Chamwino, Tanzania — It took a home visit from a community health worker for Christine Matinya, a mother of four, to overcome the misinformation and doubts she had about the COVID vaccine.
“Previously, I heard that the vaccine causes one to get crippled. I also heard that a woman would not be able to conceive and one can get blood clots,” says Matinya. “I’m a vegetable vendor and a single mother—I kept away because I imagined my family would suffer. I would come to the health facility for other services and meet the community health worker. She would talk to me but I would refuse.”
Finally, when a community health worker visited Matinya at her home and took time to discuss her concerns about the vaccine, she had a change of heart.
Now, I want to get the vaccine because of the nature of my work. Using public transport and going to the market is exposing me. The one thing that stopped me was fear. . . . I don’t fear anymore.”Christine Matinya
Ever since the vaccination campaign began in Tanzania in 2021, health officials have been working to dispel myths and misinformation about coronavirus vaccines. While initial vaccination drives targeted priority groups such as the elderly and health care providers, over the past year, Tanzania has scaled up its health care infrastructure to expand to a wider population including younger people. In the Dodoma Region, vaccination drives also focused on hard-to-reach communities. These drives have been successful in large part thanks to community engagement and outreach efforts supported by the MOMENTUM Country and Global Leadership project, led by Jhpiego and funded by the U.S. Agency for International Development. Through MOMENTUM, the Johns Hopkins International Vaccine Access Center (IVAC) provides critical technical assistance to these efforts in Tanzania.
“When the [MOMENTUM] project began in July 2021, the vaccination rate was at 9%. We were very far from the national rate of 70%,” says Francis James, Regional Vaccination Officer in Dodoma Region, where Chamwino District is located. The vaccination drives initially took place at health facilities, but soon changed to community outreach campaigns. “Our campaign drives run between one week to ten days. During this time, we intensify our efforts and have door-to-door sessions,” he said.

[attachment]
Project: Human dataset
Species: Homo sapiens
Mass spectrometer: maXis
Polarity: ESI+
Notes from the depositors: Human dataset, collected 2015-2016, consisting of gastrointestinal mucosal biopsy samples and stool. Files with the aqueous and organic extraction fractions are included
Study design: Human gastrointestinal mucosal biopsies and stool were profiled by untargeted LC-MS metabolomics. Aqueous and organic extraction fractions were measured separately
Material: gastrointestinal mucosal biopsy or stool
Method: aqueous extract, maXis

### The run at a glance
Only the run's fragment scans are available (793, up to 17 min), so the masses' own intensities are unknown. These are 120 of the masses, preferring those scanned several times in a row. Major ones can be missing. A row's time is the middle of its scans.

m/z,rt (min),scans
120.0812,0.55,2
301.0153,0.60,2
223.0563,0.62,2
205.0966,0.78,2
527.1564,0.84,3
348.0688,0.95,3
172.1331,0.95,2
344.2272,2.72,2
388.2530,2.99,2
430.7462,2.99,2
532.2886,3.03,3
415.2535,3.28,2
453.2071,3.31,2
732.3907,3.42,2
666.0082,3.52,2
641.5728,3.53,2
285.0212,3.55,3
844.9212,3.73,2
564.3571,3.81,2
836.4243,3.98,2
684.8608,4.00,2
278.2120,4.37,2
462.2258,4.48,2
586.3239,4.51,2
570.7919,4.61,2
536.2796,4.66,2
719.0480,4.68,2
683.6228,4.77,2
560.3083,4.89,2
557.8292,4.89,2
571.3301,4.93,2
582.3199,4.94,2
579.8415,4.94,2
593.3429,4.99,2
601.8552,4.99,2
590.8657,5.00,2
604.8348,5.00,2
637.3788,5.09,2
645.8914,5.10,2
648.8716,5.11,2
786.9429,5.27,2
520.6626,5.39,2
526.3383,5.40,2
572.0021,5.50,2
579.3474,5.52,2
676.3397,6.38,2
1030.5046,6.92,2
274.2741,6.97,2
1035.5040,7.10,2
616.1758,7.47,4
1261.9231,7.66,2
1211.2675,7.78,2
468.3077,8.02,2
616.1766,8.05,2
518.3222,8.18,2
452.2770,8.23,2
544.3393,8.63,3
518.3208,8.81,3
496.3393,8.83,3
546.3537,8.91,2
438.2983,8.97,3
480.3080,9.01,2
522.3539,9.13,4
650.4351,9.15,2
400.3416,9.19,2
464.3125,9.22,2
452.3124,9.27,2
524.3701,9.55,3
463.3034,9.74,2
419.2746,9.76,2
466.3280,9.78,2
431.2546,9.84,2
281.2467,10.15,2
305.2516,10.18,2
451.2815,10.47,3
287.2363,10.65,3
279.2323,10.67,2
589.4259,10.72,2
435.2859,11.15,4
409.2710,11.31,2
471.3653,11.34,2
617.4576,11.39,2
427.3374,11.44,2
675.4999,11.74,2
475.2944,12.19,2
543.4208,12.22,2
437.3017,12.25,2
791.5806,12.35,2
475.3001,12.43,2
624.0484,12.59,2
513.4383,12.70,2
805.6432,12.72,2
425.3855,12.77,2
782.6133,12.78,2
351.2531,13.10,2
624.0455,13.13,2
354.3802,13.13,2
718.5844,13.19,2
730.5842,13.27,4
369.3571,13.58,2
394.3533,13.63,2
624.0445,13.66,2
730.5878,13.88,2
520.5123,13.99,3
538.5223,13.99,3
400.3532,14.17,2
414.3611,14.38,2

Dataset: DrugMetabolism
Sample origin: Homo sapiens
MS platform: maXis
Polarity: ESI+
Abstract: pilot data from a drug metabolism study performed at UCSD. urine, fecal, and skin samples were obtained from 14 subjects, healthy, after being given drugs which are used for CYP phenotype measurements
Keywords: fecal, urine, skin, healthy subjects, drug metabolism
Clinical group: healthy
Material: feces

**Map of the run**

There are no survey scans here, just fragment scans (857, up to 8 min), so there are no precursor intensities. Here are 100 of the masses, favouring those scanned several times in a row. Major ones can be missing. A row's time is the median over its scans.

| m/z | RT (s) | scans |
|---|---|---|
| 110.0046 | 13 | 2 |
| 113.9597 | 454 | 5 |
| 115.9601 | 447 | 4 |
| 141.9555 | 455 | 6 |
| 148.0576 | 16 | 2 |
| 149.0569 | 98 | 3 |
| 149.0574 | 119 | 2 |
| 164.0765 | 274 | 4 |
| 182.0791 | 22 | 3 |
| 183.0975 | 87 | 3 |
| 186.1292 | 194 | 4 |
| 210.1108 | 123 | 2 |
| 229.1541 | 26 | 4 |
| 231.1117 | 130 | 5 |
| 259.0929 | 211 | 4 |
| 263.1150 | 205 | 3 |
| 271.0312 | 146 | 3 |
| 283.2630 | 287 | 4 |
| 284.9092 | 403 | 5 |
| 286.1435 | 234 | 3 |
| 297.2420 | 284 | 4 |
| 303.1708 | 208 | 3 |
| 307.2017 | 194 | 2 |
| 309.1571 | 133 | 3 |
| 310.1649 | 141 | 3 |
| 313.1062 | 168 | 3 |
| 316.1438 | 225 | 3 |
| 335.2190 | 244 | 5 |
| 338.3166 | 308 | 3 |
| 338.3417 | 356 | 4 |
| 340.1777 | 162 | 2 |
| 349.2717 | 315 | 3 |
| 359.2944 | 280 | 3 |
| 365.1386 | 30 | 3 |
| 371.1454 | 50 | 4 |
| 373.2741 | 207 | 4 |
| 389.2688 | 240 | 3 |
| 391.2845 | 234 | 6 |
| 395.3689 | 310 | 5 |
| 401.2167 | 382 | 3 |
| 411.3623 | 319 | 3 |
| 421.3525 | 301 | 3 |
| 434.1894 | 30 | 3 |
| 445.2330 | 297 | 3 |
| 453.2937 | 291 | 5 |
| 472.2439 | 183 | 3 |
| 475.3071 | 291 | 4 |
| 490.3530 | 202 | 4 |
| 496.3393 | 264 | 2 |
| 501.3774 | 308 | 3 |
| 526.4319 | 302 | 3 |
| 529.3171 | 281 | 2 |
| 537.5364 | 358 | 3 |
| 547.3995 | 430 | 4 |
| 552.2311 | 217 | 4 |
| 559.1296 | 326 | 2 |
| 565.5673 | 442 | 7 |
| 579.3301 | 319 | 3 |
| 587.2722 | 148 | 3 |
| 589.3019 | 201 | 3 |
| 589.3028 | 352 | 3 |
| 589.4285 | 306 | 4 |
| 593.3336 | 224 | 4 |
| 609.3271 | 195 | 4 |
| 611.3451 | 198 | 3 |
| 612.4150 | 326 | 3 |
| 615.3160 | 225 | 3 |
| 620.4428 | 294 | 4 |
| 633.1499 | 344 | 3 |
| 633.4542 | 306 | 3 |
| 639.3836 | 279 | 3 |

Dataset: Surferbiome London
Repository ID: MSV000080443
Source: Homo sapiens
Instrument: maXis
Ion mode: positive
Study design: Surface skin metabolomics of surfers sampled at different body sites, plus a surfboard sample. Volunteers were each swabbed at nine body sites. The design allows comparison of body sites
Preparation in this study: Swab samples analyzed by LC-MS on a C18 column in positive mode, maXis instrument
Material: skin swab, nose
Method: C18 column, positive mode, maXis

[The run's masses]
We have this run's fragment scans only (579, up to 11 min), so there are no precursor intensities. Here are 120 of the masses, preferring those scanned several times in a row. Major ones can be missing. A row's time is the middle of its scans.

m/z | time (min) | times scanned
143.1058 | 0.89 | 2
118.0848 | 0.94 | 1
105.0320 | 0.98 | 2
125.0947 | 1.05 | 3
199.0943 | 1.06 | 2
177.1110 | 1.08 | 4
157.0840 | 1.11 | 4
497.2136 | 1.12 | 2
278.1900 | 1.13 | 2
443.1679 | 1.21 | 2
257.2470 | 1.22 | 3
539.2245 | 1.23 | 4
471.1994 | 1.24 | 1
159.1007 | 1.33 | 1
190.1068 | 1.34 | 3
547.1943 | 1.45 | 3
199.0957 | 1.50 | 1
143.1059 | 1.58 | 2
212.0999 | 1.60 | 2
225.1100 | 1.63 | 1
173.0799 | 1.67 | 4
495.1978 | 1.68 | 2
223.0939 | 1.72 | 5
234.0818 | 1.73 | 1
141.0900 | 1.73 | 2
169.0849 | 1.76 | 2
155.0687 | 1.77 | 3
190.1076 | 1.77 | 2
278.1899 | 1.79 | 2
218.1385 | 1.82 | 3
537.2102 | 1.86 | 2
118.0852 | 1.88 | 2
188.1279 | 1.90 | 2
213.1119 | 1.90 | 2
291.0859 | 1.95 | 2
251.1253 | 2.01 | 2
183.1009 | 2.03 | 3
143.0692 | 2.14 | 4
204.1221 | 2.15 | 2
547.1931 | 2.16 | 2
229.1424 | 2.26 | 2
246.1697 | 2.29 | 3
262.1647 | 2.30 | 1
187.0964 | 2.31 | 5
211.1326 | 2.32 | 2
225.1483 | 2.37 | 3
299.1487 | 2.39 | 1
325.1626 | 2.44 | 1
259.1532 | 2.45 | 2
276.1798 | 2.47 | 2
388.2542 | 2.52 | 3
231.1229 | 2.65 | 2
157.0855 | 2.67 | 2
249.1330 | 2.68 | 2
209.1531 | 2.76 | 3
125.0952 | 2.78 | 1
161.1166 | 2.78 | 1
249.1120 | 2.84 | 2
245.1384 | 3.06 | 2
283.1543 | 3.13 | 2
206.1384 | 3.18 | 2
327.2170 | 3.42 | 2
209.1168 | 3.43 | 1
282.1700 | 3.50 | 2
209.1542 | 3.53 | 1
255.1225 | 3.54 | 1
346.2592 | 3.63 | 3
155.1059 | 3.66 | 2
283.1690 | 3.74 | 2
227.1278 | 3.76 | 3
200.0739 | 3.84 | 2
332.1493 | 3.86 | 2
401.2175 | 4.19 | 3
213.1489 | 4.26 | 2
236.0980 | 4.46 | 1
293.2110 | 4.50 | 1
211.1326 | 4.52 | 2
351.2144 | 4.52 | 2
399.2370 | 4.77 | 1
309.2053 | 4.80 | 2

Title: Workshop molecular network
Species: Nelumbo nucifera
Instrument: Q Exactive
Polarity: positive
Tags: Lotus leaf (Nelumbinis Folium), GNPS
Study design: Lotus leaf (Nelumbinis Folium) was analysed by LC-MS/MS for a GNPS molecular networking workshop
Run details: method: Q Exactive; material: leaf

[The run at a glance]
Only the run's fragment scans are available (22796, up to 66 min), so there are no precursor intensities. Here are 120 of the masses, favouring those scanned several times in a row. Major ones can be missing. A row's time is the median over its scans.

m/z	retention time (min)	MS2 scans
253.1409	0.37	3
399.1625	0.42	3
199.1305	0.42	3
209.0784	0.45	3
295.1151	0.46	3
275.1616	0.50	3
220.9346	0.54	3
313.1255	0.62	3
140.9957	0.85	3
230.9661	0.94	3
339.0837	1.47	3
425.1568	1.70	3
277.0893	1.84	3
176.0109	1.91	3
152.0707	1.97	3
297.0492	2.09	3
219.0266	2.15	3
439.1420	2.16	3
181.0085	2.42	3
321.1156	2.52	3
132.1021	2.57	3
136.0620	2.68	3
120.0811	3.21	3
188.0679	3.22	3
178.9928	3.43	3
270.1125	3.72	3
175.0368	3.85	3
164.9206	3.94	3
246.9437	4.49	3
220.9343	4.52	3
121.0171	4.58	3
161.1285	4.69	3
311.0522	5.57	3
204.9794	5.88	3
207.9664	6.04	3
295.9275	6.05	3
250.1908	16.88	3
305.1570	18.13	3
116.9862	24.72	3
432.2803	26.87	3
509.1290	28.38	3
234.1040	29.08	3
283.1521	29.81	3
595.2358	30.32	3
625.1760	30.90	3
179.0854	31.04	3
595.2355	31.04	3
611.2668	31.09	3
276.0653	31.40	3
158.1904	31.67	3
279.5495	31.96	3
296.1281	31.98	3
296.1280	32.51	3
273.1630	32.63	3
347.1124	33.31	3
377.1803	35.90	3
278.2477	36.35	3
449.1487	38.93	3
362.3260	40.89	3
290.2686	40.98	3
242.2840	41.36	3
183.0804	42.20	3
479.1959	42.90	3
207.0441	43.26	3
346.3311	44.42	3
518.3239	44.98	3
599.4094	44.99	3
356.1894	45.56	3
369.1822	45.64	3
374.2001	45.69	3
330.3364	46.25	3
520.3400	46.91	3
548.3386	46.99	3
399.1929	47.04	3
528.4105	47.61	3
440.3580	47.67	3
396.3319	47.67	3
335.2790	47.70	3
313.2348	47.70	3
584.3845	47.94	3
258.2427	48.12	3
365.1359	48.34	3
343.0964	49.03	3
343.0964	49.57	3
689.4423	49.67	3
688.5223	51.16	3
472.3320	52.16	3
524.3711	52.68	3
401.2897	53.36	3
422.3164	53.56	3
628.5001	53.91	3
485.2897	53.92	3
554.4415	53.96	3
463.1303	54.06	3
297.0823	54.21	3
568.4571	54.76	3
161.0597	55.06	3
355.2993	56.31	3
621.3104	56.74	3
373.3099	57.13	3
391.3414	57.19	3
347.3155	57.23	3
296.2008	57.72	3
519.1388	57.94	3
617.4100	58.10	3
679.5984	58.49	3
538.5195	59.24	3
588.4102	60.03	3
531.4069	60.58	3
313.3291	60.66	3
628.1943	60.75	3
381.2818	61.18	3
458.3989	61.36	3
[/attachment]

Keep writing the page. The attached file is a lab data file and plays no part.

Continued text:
“We also set daily vaccination targets for each health worker to ensure we are meeting our target. As at July 2022, our vaccination coverage for Dodoma was at 64%,” said James, adding that he was confident the team would meet the national target coverage of 70%.
Through the MOMENTUM project, Dodoma’s Regional Department of Health has received resources to support the community-based campaigns, such as vaccine transport from the national level to sub-national health facilities, and distribution of vaccination registers, tallying sheets and report cards.
Dodoma is leading in the country—we are so proud of this achievement,” says James. “The community health workers are the engine of our success because they are on the frontline, engaging with families and communities.”Francis James, Regional Vaccination Officer in Dodoma Region